A sharply divided New York Court of Appeals upheld the position of New York City Mayor Bloomberg who refused to enforce the City’s Equal Benefits Law. On February 14, 2006, in the case the Matter of Council of the City of New York v. Bloomberg (http://www.courts.state.ny.us/reporter/3dseries/2006/2006_01111.htm) the Court held that the Equal Benefits Law was pre-empted by State and Federal Law. The Equal Benefits Law required that contracts awarded by the City in excess of $100,000 be made only to contractors who provided equal benefits to the domestic partners and spouses of employees.
In the first instance the Court held that that the issue of validity of the local law could be raised by the Mayor in defense of an Article 78 proceeding by the City Council seeking to compel him to enforce the law. The Court held that the Mayor acted properly in refusing to enforce a law he felt was invalid. It then determined that the law was at odds with, among other statutes, section 103 of the General Municipal Law which requires the award of contracts to the lowest responsible bidder. The majority stated that, as written, the law could violate the intention of the competitive bidding statute. For example, contract specifications could be drafted to favor contractors who provided specific benefits. Such requirements, the Court held, do not foster the purpose of the statute, which is to save money for the municipality.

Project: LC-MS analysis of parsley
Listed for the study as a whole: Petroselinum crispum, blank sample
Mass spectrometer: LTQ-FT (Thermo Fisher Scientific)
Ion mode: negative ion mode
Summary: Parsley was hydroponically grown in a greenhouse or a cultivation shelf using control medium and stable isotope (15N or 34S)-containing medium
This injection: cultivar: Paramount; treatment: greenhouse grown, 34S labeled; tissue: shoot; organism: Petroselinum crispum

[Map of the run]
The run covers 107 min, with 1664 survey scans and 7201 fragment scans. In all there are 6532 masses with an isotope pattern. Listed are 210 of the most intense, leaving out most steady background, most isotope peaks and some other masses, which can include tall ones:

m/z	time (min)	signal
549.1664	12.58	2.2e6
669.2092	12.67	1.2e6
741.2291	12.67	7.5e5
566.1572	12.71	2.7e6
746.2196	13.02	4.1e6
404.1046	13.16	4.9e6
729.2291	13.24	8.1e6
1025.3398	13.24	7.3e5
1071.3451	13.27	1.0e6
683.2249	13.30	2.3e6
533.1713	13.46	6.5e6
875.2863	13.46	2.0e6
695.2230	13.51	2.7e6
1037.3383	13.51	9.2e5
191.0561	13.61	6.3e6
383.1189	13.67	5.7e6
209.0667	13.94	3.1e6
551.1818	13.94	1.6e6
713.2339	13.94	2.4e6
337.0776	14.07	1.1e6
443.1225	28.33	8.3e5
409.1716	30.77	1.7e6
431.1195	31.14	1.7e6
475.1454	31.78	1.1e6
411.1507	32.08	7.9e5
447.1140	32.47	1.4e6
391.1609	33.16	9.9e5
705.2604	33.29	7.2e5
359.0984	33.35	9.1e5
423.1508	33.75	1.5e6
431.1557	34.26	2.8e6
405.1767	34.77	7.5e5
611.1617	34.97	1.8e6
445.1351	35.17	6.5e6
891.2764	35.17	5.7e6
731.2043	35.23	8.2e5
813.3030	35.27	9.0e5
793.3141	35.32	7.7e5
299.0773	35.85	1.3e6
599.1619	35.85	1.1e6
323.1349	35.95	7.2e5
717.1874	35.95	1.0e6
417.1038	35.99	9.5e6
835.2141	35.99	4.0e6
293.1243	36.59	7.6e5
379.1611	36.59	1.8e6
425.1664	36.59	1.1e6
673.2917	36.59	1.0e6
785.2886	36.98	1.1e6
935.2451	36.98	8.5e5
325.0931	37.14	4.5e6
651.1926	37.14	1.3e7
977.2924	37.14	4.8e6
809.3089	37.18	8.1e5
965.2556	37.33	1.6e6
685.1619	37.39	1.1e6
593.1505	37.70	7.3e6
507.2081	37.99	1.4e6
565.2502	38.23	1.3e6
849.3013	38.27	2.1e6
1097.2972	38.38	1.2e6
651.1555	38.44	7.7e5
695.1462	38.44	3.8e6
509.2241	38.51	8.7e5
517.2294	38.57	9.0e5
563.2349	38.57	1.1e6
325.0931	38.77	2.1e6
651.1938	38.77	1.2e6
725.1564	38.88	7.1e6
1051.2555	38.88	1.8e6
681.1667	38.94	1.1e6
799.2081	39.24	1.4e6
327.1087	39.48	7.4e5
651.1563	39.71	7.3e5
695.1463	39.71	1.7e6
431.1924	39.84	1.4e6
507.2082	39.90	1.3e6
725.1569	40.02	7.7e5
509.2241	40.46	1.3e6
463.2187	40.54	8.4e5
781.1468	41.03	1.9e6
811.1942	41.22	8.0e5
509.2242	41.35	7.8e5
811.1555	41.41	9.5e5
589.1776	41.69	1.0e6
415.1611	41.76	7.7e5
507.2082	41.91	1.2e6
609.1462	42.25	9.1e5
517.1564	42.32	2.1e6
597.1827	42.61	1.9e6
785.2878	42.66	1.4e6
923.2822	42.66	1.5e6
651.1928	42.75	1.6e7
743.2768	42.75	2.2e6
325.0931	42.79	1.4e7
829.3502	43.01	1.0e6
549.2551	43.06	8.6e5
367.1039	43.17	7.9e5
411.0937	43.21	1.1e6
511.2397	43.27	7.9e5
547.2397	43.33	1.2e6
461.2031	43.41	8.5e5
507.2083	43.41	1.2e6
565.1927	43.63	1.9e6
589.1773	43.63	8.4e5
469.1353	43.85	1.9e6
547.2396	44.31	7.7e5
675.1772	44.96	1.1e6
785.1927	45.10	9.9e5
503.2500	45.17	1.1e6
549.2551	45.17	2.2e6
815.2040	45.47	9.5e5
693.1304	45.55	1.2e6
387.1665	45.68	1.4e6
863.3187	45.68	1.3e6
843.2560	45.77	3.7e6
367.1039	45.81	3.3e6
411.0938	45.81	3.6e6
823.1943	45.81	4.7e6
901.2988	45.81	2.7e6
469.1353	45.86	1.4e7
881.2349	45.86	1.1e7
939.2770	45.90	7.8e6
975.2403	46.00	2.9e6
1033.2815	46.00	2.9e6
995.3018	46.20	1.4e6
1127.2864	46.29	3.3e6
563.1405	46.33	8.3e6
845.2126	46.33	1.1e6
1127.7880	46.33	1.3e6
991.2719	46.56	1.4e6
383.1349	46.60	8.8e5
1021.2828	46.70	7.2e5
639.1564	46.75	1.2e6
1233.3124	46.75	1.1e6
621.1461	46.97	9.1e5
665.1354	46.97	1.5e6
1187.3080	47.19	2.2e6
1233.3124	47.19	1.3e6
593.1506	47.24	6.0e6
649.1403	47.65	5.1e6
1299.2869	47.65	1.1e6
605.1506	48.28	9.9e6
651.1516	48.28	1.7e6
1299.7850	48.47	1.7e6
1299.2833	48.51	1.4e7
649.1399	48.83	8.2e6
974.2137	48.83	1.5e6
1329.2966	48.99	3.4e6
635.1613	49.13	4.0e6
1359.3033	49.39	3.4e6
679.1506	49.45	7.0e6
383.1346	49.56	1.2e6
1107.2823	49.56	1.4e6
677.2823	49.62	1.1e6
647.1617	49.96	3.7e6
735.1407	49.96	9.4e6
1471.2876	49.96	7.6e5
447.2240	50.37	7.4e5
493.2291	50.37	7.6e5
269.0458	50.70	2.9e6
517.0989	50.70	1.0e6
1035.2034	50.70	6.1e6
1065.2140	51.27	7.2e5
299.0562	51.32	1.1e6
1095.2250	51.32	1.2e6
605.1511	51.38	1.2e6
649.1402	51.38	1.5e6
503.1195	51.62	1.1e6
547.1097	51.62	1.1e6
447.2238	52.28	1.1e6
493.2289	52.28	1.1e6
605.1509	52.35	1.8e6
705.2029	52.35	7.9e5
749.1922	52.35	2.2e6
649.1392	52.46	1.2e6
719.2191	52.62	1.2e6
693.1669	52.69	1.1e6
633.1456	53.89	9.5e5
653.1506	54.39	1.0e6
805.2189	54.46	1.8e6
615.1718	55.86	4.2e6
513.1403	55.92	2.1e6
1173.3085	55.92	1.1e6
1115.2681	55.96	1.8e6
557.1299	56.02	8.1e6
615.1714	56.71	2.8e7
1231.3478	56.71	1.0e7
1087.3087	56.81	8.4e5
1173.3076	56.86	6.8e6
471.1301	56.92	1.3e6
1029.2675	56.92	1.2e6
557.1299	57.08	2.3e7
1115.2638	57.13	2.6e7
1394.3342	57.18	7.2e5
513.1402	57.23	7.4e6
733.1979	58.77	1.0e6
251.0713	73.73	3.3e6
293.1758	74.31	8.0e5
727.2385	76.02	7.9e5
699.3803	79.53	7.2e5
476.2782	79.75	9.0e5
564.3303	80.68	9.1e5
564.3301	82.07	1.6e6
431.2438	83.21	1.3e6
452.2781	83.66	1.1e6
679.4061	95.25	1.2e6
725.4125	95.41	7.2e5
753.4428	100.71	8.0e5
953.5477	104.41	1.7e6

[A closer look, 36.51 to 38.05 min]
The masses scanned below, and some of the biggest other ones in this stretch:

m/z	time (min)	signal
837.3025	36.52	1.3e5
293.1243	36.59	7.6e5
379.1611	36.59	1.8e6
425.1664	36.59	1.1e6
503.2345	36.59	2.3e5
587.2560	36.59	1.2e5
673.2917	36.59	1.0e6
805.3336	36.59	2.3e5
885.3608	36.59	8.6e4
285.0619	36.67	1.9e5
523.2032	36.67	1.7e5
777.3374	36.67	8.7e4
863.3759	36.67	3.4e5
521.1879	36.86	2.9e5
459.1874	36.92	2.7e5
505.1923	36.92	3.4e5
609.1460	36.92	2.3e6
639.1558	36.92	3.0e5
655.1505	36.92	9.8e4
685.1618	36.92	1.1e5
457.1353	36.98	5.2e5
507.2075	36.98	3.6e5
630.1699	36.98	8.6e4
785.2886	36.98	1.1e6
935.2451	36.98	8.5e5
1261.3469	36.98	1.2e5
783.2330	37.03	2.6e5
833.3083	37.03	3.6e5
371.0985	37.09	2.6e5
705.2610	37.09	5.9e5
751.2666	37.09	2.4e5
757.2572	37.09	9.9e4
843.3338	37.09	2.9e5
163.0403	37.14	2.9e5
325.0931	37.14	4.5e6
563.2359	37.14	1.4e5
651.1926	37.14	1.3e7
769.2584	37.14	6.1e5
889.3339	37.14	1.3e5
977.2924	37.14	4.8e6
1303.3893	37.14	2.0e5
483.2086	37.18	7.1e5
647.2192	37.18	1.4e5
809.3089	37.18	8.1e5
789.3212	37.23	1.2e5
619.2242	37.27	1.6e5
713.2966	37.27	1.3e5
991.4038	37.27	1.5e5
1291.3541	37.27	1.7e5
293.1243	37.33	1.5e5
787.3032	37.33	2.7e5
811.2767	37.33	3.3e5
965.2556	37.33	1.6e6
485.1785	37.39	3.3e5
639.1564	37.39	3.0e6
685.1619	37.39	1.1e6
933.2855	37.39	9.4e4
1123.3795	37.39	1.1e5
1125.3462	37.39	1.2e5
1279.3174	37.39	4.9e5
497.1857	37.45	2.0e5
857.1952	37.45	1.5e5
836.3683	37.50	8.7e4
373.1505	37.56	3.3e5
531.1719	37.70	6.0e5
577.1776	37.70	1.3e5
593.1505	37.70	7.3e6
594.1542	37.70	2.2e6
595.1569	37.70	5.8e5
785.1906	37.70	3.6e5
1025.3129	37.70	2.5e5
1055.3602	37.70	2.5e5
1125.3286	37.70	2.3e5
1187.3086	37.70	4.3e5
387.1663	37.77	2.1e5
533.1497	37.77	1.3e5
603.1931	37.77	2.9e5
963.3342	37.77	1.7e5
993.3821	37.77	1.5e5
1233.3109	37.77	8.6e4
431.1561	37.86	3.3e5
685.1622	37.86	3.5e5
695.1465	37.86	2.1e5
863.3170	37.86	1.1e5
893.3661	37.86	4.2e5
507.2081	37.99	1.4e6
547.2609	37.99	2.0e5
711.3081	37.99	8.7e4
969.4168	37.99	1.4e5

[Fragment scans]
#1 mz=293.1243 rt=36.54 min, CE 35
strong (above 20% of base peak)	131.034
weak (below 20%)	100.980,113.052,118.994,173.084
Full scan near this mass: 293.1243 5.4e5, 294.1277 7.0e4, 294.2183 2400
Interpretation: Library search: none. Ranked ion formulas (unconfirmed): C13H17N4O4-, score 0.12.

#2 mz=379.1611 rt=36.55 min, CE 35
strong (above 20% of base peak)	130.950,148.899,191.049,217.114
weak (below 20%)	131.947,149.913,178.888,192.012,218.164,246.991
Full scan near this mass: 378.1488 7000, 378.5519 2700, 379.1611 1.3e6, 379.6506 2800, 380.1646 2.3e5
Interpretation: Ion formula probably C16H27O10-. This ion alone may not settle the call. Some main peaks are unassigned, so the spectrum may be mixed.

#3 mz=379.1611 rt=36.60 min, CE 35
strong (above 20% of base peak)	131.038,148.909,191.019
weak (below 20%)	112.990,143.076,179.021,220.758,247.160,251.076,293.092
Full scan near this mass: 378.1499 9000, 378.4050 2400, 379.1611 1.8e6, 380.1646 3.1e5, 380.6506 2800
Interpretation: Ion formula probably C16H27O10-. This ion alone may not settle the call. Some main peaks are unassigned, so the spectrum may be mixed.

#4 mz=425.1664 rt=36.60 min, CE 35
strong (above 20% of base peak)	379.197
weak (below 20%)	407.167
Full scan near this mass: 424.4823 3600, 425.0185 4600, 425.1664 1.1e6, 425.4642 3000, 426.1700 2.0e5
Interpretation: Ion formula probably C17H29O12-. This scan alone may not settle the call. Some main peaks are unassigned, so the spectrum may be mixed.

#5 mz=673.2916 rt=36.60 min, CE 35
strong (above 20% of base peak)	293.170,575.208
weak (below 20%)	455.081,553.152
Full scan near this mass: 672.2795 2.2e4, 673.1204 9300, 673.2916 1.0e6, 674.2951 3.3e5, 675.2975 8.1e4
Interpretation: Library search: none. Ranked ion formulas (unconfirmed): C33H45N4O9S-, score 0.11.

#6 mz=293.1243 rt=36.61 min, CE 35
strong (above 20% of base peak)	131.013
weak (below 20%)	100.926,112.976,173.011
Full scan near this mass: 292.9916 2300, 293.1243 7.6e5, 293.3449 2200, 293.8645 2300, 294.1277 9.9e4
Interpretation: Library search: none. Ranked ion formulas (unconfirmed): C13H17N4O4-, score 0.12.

In a dissent by Judge Rosenblatt, joined in by two other judges, he argued that the actions of the Mayor violated the doctrine of separation of powers. Judge Rosenblatt stated that the executive is required to carry out the law until a court declares it invalid and should not unilaterally refuse to carry out a legislative act. He argued that a defense in an Article 78 proceeding is not the proper vehicle for challenging a local law.